Twin Breaker: A Sacred Symbols Adventure is What Indie Games Are All About
Disclaimer: An early access code for Twin Breaker: A Sacred Symbols Adventure was provided to The Opinion Arcade for review purposes (and used to write Twin Breaker: A Sacred Symbols Adventure is What Indie Games Are All About).
A lore filled story-based sci-fi adventure isn’t exactly something new to video games, but one that combines that concept with a beautifully rendered throwback arcade-style brick-breaker is definitely something unique. From developer Lillymo games and written and by Colin Moriarty of Colin’s Last Stand Twin Breaker: A Sacred Symbols Adventure delivers something quirky and special with its blend of science fiction, retro arcade gaming, and lots of breaking bricks.
Twin Breaker’s story is set in the early 2300s and revolves around a NASA space program that aims to ensure the survival of the human race following world war. After decades of sending ships into space, but getting nothing back, a mysterious transmission sets the game’s protagonists Colin and Chris (in-game versions of Colin’s Last Stand’s Sacred Symbols: A PlayStation Podcast hosts Colin and Chris “Ray Gun” Maldonado) on their own adventure. With cutscenes spliced into every few stages the story brings in all kinds of sci-fi based intrigue that is further fleshed out by ‘collectables’ such Newspaper Op-Eds, Journal Entries, and NASA studies. Each of these builds out the story and teases what led to the events of Twin Breaker, in an interesting and rewarding way.
Developed by Lillymo games, the studio behind Habroxia and Perils of Breaking, Twin Breaker is everything you’d expect from a well-made arcade-style brick-breaker like Breakout or Arkanoid. The twist with the aptly named Twin Breaker is that every level, stage, and mode has the player controlling numerous paddles at the same time (between two and four depending on the stage)
Twin Breaker is filled with all of the power-ups you’d expect from things like a ‘heavy’ and ‘fast’ ball, to brick explosions and altering the size of the paddle. The execution of the level design is well thought out and leads the player through levels of increasing difficulty. Twin Breaker is filled wit variation, and it slowly teaches the player how to deal with various stages and enemy types. In terms of the actual design, the game looks great, bringing to mind classic arcade games, with a soundtrack and effects that seal the deal.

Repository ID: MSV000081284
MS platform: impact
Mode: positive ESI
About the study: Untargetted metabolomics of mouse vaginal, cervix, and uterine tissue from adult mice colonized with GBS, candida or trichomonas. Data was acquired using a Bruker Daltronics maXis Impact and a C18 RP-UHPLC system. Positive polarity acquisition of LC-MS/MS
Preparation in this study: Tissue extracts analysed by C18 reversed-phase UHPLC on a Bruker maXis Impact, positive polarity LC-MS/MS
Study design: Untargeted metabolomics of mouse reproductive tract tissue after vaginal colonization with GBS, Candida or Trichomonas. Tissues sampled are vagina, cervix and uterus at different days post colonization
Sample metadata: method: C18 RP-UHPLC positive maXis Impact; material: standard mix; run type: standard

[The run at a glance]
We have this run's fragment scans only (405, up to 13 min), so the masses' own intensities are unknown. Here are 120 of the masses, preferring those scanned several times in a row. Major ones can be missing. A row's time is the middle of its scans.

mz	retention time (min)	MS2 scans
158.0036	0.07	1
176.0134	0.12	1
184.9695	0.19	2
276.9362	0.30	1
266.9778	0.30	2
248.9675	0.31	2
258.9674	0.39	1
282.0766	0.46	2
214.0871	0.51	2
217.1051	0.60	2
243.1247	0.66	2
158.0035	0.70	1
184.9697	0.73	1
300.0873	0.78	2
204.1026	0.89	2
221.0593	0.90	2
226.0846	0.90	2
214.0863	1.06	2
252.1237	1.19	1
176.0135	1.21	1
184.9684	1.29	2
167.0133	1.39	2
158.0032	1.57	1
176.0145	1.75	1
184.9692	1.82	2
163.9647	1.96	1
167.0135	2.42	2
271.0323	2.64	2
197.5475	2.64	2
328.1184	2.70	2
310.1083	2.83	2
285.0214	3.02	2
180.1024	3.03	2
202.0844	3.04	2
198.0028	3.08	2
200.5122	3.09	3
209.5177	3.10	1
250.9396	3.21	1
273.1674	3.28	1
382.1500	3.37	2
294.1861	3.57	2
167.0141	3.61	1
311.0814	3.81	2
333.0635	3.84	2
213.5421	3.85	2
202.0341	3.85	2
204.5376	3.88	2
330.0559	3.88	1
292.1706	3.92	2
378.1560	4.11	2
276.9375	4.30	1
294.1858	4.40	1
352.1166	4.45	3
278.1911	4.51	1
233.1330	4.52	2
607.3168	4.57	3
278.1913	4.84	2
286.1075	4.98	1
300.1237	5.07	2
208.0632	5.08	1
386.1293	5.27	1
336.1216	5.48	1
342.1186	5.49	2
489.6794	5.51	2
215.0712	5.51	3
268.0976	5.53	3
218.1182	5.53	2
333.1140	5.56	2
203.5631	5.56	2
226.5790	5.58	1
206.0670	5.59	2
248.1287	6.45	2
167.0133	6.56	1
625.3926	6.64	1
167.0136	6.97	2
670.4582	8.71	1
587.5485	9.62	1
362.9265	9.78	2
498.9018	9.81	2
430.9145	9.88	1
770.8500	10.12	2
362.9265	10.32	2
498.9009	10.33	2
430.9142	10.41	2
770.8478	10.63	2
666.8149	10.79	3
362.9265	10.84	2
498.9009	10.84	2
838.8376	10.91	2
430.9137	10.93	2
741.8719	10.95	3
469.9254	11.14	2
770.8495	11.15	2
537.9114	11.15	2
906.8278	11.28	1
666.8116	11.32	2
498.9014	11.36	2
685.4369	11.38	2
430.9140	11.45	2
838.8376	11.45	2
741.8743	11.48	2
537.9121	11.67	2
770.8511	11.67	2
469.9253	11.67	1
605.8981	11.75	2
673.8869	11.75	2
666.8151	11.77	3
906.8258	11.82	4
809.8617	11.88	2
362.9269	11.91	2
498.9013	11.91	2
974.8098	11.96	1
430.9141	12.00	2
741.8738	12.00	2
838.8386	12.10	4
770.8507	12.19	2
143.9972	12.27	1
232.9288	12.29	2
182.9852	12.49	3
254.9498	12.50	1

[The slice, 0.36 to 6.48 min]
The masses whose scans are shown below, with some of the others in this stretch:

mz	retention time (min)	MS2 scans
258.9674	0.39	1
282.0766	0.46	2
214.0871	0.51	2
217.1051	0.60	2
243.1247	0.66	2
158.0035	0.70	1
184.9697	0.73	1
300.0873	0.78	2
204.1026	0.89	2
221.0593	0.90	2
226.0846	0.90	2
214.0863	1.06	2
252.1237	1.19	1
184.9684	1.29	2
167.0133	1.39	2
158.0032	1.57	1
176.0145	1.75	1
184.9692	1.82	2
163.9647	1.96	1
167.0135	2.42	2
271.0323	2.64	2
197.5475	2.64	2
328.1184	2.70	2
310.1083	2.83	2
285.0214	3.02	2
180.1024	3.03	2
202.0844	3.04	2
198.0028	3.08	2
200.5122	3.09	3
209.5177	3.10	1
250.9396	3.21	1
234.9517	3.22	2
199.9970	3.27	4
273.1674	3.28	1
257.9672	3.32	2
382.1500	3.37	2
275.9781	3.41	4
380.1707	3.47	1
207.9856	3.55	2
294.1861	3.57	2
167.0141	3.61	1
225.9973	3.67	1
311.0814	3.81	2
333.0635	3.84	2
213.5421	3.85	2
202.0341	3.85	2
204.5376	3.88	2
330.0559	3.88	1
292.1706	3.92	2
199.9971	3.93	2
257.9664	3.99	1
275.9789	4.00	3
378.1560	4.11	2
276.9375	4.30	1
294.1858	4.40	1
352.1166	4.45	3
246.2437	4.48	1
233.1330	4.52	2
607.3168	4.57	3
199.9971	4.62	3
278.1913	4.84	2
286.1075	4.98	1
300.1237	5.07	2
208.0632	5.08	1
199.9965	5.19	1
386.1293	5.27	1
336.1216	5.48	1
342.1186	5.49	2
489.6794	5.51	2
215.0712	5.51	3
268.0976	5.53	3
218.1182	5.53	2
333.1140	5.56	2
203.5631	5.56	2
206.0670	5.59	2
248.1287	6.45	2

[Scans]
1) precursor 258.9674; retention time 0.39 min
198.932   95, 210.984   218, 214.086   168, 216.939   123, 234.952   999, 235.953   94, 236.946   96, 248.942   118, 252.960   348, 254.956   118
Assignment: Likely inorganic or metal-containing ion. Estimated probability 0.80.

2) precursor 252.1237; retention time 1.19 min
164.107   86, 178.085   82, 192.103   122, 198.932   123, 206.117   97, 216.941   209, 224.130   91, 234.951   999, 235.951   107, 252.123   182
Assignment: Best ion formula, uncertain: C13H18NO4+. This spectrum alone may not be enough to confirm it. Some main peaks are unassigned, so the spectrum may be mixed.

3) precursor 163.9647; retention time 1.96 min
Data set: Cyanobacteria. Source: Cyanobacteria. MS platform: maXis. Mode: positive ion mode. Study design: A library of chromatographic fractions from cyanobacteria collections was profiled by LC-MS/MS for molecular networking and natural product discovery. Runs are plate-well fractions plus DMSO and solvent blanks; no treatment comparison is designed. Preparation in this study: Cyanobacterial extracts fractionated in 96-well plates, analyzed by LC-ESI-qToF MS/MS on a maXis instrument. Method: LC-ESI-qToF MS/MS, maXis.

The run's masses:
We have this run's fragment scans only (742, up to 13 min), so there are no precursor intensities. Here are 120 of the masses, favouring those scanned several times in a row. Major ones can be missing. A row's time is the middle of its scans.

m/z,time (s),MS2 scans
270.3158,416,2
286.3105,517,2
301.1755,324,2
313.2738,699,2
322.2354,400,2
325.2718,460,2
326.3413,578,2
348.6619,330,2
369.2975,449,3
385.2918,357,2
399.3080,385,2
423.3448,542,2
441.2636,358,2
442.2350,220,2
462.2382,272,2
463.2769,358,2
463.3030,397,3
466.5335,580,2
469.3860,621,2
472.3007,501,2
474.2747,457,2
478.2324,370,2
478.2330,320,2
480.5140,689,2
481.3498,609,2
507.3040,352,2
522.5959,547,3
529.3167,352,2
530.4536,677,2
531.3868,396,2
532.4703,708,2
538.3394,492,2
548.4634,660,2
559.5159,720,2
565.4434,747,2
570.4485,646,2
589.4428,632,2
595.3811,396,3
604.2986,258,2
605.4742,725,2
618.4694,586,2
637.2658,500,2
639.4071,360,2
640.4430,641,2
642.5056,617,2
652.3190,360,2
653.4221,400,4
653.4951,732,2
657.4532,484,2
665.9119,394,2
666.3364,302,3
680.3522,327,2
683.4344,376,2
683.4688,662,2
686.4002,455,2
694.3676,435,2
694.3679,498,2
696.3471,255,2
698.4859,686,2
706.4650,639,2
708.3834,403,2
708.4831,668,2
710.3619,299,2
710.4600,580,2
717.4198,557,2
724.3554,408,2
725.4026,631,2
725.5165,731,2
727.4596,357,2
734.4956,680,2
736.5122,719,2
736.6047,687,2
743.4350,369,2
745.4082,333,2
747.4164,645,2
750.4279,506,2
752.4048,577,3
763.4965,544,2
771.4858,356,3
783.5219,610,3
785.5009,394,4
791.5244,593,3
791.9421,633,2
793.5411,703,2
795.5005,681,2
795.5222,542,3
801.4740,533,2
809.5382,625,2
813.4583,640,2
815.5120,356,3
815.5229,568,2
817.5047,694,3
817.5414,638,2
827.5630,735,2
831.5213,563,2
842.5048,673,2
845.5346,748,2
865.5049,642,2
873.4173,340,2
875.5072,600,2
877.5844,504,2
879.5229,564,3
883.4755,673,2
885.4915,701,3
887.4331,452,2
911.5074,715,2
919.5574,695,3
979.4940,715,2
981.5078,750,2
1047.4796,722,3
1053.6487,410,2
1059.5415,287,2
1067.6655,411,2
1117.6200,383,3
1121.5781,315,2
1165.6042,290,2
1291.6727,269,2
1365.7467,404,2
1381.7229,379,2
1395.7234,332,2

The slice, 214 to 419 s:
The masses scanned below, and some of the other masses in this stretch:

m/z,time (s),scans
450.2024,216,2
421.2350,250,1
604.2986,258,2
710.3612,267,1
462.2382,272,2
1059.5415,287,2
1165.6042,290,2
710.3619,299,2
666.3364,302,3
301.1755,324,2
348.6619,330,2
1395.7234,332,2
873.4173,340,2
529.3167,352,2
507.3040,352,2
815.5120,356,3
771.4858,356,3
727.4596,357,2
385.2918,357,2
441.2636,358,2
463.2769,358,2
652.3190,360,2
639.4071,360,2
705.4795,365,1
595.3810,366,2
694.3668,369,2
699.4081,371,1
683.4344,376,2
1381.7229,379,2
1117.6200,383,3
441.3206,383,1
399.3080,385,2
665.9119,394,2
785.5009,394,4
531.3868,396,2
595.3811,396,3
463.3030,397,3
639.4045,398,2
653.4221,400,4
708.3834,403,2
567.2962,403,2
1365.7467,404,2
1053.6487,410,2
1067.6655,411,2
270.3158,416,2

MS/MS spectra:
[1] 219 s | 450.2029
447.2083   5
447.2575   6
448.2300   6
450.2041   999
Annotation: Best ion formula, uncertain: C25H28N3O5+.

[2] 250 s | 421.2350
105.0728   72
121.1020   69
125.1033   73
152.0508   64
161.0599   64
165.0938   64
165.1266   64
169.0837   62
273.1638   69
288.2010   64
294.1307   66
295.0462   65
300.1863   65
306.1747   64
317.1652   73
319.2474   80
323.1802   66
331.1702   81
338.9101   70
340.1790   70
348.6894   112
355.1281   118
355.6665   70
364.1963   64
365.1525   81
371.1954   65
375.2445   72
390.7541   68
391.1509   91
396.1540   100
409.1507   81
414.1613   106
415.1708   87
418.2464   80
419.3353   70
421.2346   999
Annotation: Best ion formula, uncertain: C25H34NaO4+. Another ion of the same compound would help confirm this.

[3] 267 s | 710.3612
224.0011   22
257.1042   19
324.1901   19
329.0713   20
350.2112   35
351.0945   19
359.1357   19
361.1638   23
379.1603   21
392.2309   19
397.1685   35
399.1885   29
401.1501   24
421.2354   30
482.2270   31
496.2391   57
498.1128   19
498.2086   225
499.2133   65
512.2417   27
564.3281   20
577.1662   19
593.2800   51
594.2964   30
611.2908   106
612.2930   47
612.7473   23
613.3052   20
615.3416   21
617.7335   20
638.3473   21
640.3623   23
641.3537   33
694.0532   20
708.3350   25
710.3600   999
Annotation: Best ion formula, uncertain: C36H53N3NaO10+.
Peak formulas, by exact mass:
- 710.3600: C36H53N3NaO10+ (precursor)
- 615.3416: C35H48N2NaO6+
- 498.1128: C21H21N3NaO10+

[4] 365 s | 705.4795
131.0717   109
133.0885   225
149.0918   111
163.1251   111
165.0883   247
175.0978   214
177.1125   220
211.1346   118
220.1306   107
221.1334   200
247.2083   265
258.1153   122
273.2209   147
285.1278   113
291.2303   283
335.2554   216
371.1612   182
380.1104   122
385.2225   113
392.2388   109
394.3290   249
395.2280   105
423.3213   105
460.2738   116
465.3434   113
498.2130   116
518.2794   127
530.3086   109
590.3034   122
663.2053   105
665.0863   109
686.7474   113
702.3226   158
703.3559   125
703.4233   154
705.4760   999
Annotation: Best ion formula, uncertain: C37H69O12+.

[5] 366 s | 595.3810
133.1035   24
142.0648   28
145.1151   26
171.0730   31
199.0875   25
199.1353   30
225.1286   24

Twin Breaker is filled with numerous game modes, adding a huge sense of value to an already very unique take on the brick-breaker genre. Marathon mode sees the player work their way through various levels, in a continuous run aiming to get as high a score as possible. Pong Mode harkens back to the original brick breaker, Breakout, and its own origins, which came from Pong.
Twin Breaker’s Pong Mode has the player trying to simultaneously defeat and/or score past a boss, in order to advance to the next stage. It starts out relatively simple, but gets progressively harder and, like the campaigns boss battles, has the player control four separate paddles across the left, right, and bottom of the screen.
Random Mode as you’d expect throws together a series of randomly generated stages. Shooter Mode is Twin Breakers version of Space Invaders, where the player still controls two paddles but rather than bouncing a ball they are constantly shooting up at descending bricks.
Catcher Mode puts the player on a continuous run of catching coins, whilst trying to avoid the evil space scarabs, for as long as possible. Twin Breaker’s final Boss Rush Mode pits the player against successive boss battles, which combine regular brick-breaking levels with a large enemy on the other side of the screen that shoots at the player’s paddles. And so on top of a robust story mode and a range of collectable items which expand the world of Twin Breaker, a series of other modes really emphasise the quality, attention to detail, and care put into the game.
I would argue some of the cut scenes do feel a little lengthy and dense at times, but that is perhaps due to switching from some fast-paced brick-breaking into a text-based cut scene, and realistically Twin Breaker has so much story to tell.
And it is through that story that the game really shines. Colin Moriarty’s lore and ideas behind the game and its world have been meticulously crafted, with collectables growing out an already deep and interesting story. The underlying character and message of Twin Breaker add something special to the game, and despite a large focus on inter-space travel, mysterious time discrepancies, and wormholes, I’d argue that the idea of a world war breaking out and the US refusing to take part is perhaps the most far fetched part of the sci-fi adventure.
Ultimately Twin Breaker, a heartfelt passion project made up from some solid gameplay and an intricate story is what indie game development is (and should be) all about. It’s not necessarily a game that a large studio would invest in, and certainly not one that a bigger studio would put so many modes and story into. But Twin Breaker does all of that to great effect, totalling to a truly unique, fun, and intriguing video game, that hopefully paves the way for many more original takes on classic ideas and tropes.
If you’ve enjoyed our thoughts on Twin Breaker: A Sacred Symbols Adventure is What Indie Games Are All About, check out the game itself on the PlayStation store (as a cross-buy for PlayStation 4 as PS Vita), and check out the launch trailer HERE.